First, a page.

by Louis Navellier | June 5, 2013 8:12 am
When investors think of tech stocks, they usually think growth. And indeed tech stocks have provided some tremendous growth opportunities over the years; I’ve owned many of them over my decades of helping you find the best growth stocks. But this is not always the case — there are times when “tech” is not necessarily “growth.”
Technology has become so pervasive a part of our culture that it is now subject to the economic cycle, like all other industries. Businesses and consumers right now are reluctant to spend, and this weak global macroeconomic picture is reflected in the fundamentals of many tech stocks. Tech investors need to practice “buyer beware” in this environment — many of these stocks receive terrible rankings from Portfolio Grader and should be avoided.
F5 Networks (FFIV) is a name that has long been considered a growth stock, and investors have been trying to pick a bottom in the stock since early this year. The company remains a leader in application development controllers that help manage network traffic, but the market is stagnating right now. F5 is losing share in the low end of the market as companies are trending toward virtual ADCs … where the company is not as dominant. This trend is showing up in the company’s fundamentals. Earnings estimates for the next quarter and the rest of the year have been declining steadily for several months now. Portfolio Grader saw these trends developing back in October and lowered the stock to a “sell.” As conditions worsened, the stock was lowered to an “F” ranking in April and remains a “strong sell.”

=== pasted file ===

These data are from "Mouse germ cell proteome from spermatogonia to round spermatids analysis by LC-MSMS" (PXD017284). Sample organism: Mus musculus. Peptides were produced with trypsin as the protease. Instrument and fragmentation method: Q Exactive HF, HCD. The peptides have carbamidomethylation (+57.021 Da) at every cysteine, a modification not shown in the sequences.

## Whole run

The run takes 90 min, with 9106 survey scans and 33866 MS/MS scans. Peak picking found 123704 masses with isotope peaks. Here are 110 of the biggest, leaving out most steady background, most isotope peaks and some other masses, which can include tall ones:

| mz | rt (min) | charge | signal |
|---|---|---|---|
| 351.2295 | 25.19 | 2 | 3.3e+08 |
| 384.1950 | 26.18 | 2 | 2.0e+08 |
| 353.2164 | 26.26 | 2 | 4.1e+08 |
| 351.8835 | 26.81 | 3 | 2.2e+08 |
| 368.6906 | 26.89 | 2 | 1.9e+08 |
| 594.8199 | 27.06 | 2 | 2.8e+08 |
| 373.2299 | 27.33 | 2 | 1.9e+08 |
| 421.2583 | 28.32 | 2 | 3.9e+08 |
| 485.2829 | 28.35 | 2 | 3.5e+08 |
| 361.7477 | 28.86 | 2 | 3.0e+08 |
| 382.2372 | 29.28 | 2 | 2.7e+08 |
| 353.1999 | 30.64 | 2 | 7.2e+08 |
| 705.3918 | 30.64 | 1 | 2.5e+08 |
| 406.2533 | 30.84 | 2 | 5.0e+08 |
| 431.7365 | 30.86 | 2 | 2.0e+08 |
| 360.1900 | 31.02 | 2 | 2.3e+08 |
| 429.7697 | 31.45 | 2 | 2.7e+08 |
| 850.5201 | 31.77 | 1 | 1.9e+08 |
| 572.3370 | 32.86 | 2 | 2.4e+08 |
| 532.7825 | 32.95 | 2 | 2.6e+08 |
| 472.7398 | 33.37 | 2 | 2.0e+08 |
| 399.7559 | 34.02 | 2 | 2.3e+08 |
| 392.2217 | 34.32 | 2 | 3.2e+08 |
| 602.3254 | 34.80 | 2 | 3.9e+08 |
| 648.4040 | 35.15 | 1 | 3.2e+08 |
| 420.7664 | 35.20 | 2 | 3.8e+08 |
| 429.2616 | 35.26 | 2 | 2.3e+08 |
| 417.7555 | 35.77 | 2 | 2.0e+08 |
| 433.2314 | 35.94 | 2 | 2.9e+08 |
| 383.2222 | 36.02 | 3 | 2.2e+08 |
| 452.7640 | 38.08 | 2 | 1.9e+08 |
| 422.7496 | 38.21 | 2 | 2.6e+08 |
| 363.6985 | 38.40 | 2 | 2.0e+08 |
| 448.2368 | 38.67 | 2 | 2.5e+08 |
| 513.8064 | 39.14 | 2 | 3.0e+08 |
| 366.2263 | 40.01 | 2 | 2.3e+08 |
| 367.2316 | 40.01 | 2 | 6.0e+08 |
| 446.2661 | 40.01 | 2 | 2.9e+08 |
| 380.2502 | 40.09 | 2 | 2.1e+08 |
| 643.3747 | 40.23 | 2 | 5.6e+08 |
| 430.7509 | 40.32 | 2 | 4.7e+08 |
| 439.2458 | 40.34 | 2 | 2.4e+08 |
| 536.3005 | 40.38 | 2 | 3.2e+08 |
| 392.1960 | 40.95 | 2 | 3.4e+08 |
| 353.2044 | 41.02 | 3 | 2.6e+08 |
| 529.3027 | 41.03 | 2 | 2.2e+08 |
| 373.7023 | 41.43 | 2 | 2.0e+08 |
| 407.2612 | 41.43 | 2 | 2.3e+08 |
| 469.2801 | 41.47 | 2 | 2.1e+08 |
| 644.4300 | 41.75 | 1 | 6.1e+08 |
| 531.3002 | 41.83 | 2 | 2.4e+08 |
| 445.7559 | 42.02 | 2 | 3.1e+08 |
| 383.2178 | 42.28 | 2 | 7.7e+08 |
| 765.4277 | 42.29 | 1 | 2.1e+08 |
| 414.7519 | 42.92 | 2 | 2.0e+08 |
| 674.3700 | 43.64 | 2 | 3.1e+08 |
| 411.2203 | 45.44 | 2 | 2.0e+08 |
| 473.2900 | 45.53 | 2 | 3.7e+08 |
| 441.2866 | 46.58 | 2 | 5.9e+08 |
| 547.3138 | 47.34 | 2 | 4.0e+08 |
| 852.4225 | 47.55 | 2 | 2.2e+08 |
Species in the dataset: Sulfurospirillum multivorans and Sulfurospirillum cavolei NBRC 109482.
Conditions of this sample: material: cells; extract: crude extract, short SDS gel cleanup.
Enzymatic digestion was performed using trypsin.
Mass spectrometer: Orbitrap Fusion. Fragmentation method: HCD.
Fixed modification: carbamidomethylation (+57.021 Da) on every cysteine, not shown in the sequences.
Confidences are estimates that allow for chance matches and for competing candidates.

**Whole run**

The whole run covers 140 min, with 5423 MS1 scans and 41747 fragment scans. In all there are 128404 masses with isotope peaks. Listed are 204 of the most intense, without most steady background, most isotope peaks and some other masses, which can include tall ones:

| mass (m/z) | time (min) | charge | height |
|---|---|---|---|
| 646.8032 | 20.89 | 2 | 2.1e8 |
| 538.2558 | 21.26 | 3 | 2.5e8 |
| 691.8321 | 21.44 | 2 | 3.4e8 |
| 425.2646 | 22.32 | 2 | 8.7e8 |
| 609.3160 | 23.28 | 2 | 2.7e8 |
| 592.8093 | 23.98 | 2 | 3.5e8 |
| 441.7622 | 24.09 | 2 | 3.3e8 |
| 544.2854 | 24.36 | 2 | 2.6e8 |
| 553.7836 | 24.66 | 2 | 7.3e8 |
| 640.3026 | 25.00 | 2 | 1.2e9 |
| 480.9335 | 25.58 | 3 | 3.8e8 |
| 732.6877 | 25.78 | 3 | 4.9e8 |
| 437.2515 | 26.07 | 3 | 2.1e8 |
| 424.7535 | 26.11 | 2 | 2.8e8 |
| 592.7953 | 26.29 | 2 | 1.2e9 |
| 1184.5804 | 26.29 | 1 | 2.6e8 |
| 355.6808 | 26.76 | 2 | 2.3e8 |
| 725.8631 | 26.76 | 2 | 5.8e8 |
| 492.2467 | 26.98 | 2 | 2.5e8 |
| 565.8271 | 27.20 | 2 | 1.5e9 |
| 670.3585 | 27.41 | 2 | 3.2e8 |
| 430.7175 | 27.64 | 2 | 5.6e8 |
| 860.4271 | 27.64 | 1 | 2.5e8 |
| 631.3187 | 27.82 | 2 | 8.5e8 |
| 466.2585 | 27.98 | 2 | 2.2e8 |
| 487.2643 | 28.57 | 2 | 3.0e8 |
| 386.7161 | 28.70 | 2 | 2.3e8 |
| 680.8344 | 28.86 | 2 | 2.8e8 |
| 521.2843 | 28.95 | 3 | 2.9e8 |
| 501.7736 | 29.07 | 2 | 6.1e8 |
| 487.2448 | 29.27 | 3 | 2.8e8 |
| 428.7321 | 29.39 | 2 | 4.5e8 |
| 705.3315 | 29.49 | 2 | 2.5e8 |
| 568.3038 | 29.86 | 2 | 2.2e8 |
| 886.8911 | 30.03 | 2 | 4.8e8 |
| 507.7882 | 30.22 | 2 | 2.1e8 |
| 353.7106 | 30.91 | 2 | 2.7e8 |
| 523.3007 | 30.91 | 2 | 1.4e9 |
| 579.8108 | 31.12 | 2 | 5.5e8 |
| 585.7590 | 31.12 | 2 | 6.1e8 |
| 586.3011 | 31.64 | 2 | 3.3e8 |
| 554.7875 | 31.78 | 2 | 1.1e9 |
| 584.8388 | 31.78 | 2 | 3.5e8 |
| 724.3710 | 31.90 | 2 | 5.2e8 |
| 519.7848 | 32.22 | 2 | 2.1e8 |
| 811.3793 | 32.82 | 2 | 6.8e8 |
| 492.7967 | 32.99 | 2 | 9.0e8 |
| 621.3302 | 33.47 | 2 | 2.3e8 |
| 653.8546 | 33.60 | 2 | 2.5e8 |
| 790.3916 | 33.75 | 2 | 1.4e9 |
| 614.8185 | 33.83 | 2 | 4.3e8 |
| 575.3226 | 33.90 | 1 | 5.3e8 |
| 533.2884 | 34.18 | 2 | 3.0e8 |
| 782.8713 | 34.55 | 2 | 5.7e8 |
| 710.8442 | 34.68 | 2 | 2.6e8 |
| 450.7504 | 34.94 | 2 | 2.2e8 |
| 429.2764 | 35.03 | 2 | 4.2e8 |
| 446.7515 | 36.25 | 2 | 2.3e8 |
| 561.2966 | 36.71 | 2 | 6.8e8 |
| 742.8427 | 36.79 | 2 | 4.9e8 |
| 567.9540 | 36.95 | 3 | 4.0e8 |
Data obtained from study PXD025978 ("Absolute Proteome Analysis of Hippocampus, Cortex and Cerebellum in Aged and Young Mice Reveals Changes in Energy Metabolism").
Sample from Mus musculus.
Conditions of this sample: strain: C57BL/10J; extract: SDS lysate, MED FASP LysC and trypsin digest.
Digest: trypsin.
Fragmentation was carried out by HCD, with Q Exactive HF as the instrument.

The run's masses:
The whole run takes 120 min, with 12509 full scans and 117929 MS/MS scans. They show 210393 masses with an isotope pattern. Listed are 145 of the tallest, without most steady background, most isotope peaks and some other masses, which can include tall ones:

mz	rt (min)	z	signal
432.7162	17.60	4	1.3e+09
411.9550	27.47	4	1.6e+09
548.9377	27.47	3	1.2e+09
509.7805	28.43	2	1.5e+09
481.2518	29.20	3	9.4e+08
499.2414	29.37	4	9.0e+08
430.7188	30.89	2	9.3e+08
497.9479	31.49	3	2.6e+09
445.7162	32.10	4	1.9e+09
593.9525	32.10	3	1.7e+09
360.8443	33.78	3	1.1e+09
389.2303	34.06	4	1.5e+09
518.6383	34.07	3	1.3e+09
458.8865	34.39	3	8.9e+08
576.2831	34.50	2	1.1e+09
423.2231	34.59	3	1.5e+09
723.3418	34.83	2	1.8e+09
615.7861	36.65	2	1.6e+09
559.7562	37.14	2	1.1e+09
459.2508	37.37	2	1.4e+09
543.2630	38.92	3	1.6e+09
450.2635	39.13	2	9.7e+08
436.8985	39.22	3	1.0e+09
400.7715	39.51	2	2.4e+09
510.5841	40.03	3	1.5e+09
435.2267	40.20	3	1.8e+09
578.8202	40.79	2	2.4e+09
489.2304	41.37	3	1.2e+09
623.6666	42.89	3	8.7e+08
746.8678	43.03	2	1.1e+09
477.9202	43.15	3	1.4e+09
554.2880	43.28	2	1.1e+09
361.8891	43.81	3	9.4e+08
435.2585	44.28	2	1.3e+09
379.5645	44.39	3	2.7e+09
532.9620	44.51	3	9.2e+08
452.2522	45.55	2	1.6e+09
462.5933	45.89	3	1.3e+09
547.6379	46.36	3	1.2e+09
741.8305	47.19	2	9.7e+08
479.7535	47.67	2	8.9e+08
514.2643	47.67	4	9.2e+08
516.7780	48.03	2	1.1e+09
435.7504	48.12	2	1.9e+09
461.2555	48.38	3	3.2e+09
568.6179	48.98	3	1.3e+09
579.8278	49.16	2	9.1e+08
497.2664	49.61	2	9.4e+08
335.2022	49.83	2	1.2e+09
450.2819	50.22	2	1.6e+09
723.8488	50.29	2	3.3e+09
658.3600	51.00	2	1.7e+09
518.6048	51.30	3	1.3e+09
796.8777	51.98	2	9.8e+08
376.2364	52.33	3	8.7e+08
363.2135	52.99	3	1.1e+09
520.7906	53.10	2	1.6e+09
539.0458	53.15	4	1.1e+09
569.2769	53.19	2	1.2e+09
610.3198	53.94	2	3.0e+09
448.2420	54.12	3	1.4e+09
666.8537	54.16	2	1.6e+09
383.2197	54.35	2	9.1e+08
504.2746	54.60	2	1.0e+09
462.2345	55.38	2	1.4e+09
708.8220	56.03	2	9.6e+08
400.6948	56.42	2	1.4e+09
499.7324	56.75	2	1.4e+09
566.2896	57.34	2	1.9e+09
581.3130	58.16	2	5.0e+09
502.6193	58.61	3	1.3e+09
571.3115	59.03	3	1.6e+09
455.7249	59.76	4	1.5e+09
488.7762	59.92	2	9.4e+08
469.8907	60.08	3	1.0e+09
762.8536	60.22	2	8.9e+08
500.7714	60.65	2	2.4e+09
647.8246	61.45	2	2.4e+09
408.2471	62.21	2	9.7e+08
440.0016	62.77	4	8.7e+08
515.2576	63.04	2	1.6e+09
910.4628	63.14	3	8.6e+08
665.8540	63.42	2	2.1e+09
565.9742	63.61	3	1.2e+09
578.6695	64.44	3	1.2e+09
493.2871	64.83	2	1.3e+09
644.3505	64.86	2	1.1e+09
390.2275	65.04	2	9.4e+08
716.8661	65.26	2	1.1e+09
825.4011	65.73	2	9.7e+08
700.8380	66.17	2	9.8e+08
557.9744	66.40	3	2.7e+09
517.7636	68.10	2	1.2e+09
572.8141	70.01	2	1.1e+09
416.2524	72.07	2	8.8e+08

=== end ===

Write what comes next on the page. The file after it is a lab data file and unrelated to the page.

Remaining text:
Cloud computing has been the hot sector the past year or so and Salesforce.com (CRM) has been one of the hottest names in the sector. Research and development costs as well as stock-based compensation expenses have been rising and putting a damper on earnings and cash flow generation, and analysts have been lowering their expectations for the stock. Portfolio Grader noticed the deteriorating fundamentals and earlier this month dropped the ranking to “D” — a “sell” rating. Avoid trying to pick a bottom in the stock until fundamentals improve substantially.
As noted earlier this month, even industry pioneer and leader IBM (IBM) is not immune to the tech spending slowdown. The company is a leader in software, services and hardware for business, but that leadership is not translating to growth in the tough macro environment. The company posted its first earnings miss last quarter, and fundamentals have been steadily declining. The stock was downgraded to a “hold” back in December and in April was downgraded to a “D,” or “sell” ranking, in Portfolio Grader.
Tech does not always equal growth — and this is one of those times. Before trying to bottom-fish declining tech companies, be sure to use Portfolio Grader to check the fundamental rankings and outlook.
Louis Navellier is the editor of Blue Chip Growth.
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